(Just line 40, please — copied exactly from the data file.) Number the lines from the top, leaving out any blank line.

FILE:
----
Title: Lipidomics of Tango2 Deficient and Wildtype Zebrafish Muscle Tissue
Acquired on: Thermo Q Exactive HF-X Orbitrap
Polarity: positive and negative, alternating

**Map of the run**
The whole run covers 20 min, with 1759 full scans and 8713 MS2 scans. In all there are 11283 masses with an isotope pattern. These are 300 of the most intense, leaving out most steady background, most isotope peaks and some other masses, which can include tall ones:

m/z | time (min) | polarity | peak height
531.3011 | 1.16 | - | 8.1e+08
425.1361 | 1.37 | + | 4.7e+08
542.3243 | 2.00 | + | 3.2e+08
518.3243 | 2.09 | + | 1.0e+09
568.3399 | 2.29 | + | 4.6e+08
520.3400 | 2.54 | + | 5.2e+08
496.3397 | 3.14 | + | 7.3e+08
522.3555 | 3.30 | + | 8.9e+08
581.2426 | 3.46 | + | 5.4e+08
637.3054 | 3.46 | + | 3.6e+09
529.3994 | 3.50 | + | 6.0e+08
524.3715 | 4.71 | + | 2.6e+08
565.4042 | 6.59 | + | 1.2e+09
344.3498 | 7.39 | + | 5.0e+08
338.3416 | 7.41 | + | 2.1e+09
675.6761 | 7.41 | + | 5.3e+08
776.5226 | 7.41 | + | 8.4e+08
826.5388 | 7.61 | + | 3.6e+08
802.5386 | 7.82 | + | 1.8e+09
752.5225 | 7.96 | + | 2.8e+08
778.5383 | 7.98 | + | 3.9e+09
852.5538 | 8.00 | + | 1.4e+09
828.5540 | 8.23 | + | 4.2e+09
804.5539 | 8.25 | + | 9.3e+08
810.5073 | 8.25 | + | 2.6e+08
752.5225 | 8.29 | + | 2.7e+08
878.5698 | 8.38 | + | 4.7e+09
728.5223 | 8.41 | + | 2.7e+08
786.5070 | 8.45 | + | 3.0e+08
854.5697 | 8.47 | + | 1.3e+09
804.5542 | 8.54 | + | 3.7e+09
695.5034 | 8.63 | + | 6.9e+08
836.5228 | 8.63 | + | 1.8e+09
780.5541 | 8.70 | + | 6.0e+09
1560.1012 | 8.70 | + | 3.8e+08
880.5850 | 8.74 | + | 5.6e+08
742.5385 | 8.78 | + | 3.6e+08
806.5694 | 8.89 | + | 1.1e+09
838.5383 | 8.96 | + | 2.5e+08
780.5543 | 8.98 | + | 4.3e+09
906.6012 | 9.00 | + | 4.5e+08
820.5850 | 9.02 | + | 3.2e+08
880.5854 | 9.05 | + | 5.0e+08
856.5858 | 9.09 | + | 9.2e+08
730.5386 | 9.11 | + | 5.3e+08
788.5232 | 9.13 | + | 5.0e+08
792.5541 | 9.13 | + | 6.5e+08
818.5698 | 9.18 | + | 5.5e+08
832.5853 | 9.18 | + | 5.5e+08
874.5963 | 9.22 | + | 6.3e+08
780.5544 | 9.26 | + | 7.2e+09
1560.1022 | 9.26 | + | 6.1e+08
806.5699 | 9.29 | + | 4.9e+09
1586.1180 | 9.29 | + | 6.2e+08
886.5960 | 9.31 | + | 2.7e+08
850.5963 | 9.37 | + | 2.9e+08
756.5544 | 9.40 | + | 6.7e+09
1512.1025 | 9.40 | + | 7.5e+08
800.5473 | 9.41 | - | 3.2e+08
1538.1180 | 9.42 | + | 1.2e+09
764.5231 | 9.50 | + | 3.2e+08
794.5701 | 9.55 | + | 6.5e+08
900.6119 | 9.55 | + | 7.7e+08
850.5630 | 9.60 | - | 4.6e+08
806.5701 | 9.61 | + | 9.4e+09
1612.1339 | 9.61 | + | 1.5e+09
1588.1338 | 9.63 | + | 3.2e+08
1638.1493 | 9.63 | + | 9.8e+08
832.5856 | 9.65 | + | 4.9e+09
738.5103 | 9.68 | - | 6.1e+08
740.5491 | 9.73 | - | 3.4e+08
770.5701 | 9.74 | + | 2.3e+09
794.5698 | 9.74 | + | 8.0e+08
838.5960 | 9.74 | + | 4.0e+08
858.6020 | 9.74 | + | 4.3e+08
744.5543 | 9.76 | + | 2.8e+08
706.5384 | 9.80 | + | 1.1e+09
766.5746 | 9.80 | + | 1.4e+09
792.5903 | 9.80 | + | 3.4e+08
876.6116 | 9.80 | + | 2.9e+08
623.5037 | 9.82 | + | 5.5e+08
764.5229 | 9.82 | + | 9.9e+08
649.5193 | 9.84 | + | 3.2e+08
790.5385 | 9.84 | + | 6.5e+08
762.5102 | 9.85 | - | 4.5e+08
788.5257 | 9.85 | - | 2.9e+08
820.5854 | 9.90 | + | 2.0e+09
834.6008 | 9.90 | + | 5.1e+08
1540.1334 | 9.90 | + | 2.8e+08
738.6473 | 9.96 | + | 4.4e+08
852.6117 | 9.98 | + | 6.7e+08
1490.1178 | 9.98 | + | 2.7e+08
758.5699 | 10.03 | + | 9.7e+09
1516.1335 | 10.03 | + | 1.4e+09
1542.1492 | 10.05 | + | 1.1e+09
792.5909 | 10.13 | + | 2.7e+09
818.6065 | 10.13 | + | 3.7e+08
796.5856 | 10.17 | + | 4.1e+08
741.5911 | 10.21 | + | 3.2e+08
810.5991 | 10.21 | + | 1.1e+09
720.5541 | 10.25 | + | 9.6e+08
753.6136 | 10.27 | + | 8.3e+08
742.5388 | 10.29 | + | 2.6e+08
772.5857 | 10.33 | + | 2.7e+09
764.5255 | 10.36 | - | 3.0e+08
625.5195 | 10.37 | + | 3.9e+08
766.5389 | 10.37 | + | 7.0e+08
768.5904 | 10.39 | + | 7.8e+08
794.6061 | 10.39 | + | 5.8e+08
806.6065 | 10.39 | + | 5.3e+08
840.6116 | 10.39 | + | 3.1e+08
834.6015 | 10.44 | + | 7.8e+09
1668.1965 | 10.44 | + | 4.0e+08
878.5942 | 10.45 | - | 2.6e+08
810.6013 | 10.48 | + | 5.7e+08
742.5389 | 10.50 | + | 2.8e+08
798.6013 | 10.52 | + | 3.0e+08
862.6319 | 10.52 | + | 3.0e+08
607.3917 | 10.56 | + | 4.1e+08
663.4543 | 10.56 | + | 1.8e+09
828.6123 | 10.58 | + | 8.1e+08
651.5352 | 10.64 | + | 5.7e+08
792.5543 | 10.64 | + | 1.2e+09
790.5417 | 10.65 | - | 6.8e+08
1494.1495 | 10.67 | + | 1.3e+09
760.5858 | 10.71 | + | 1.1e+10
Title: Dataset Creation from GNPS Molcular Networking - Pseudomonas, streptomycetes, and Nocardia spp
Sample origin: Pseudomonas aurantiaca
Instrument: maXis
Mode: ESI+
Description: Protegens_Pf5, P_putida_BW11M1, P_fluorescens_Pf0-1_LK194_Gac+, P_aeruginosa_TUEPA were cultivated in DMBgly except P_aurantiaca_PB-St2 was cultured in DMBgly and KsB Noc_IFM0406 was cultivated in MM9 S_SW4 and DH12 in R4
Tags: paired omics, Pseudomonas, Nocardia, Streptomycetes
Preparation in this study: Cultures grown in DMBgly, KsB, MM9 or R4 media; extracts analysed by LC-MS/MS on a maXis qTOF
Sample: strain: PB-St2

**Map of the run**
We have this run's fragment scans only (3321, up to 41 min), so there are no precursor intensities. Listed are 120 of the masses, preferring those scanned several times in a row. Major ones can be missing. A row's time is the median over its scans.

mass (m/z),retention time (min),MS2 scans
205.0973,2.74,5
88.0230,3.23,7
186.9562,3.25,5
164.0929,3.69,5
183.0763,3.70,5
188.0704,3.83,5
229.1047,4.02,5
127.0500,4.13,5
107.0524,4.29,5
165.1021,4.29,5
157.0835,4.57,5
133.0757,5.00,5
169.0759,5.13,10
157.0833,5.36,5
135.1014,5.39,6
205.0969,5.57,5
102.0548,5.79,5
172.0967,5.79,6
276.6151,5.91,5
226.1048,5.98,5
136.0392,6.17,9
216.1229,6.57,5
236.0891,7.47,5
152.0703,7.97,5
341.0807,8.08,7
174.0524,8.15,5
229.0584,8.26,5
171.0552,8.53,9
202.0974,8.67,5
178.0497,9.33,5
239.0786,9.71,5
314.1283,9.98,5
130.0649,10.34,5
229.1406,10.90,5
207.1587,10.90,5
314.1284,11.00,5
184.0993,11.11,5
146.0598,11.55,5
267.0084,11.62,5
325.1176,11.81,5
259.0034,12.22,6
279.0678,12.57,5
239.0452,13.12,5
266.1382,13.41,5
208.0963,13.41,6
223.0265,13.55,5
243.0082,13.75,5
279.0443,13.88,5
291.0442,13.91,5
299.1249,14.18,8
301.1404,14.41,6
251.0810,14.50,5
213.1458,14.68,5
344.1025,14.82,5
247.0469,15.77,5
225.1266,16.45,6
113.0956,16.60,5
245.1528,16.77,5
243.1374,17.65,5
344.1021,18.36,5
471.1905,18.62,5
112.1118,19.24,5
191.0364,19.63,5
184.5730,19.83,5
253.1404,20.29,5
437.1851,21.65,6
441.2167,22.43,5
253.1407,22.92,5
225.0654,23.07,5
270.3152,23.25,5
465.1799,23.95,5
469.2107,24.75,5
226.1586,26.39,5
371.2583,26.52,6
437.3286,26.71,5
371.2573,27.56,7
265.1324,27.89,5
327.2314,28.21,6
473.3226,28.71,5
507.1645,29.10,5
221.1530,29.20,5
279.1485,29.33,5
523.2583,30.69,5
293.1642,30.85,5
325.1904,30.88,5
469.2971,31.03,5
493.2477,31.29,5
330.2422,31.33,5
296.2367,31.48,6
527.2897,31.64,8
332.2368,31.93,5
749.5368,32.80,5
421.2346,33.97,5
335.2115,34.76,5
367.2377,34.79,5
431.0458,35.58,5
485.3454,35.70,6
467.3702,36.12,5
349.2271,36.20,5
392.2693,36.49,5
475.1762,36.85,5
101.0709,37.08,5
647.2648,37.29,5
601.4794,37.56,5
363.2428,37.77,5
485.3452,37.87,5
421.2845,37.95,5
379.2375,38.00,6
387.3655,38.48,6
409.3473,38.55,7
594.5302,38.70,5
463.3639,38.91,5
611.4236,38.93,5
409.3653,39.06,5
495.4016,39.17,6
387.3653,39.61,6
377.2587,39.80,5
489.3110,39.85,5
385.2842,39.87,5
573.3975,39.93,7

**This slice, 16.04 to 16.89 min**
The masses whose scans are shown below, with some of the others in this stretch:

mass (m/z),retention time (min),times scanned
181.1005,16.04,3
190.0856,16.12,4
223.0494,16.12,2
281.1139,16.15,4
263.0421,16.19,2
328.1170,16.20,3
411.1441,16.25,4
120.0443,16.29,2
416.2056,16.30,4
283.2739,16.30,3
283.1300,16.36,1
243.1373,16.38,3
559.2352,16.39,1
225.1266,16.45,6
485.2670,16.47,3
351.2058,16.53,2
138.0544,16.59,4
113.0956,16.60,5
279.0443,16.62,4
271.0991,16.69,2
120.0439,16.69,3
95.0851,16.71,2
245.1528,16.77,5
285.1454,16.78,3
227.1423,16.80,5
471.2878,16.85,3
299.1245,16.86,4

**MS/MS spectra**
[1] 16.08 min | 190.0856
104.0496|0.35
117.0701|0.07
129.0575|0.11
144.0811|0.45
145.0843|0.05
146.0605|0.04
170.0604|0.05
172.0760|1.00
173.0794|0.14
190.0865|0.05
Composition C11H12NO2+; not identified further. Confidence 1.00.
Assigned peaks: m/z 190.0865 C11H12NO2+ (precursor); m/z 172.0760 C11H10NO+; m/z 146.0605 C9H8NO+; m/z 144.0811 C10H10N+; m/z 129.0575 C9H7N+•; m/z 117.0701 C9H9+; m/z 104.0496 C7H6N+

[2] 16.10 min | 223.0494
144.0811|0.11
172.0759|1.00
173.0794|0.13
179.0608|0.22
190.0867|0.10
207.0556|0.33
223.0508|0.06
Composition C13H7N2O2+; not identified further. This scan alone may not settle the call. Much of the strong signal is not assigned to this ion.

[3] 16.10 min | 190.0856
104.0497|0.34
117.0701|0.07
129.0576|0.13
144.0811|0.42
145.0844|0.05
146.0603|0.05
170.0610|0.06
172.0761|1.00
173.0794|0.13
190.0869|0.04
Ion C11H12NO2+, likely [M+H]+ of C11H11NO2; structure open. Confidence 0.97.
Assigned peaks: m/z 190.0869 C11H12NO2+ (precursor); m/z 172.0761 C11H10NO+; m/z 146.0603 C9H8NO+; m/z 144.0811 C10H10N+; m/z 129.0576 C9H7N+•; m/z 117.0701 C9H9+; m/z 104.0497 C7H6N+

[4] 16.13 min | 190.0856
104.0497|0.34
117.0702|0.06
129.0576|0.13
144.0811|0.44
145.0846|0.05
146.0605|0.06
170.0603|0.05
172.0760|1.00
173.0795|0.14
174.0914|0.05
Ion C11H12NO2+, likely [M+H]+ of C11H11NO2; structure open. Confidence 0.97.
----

780.5541 | 8.70 | + | 6.0e+09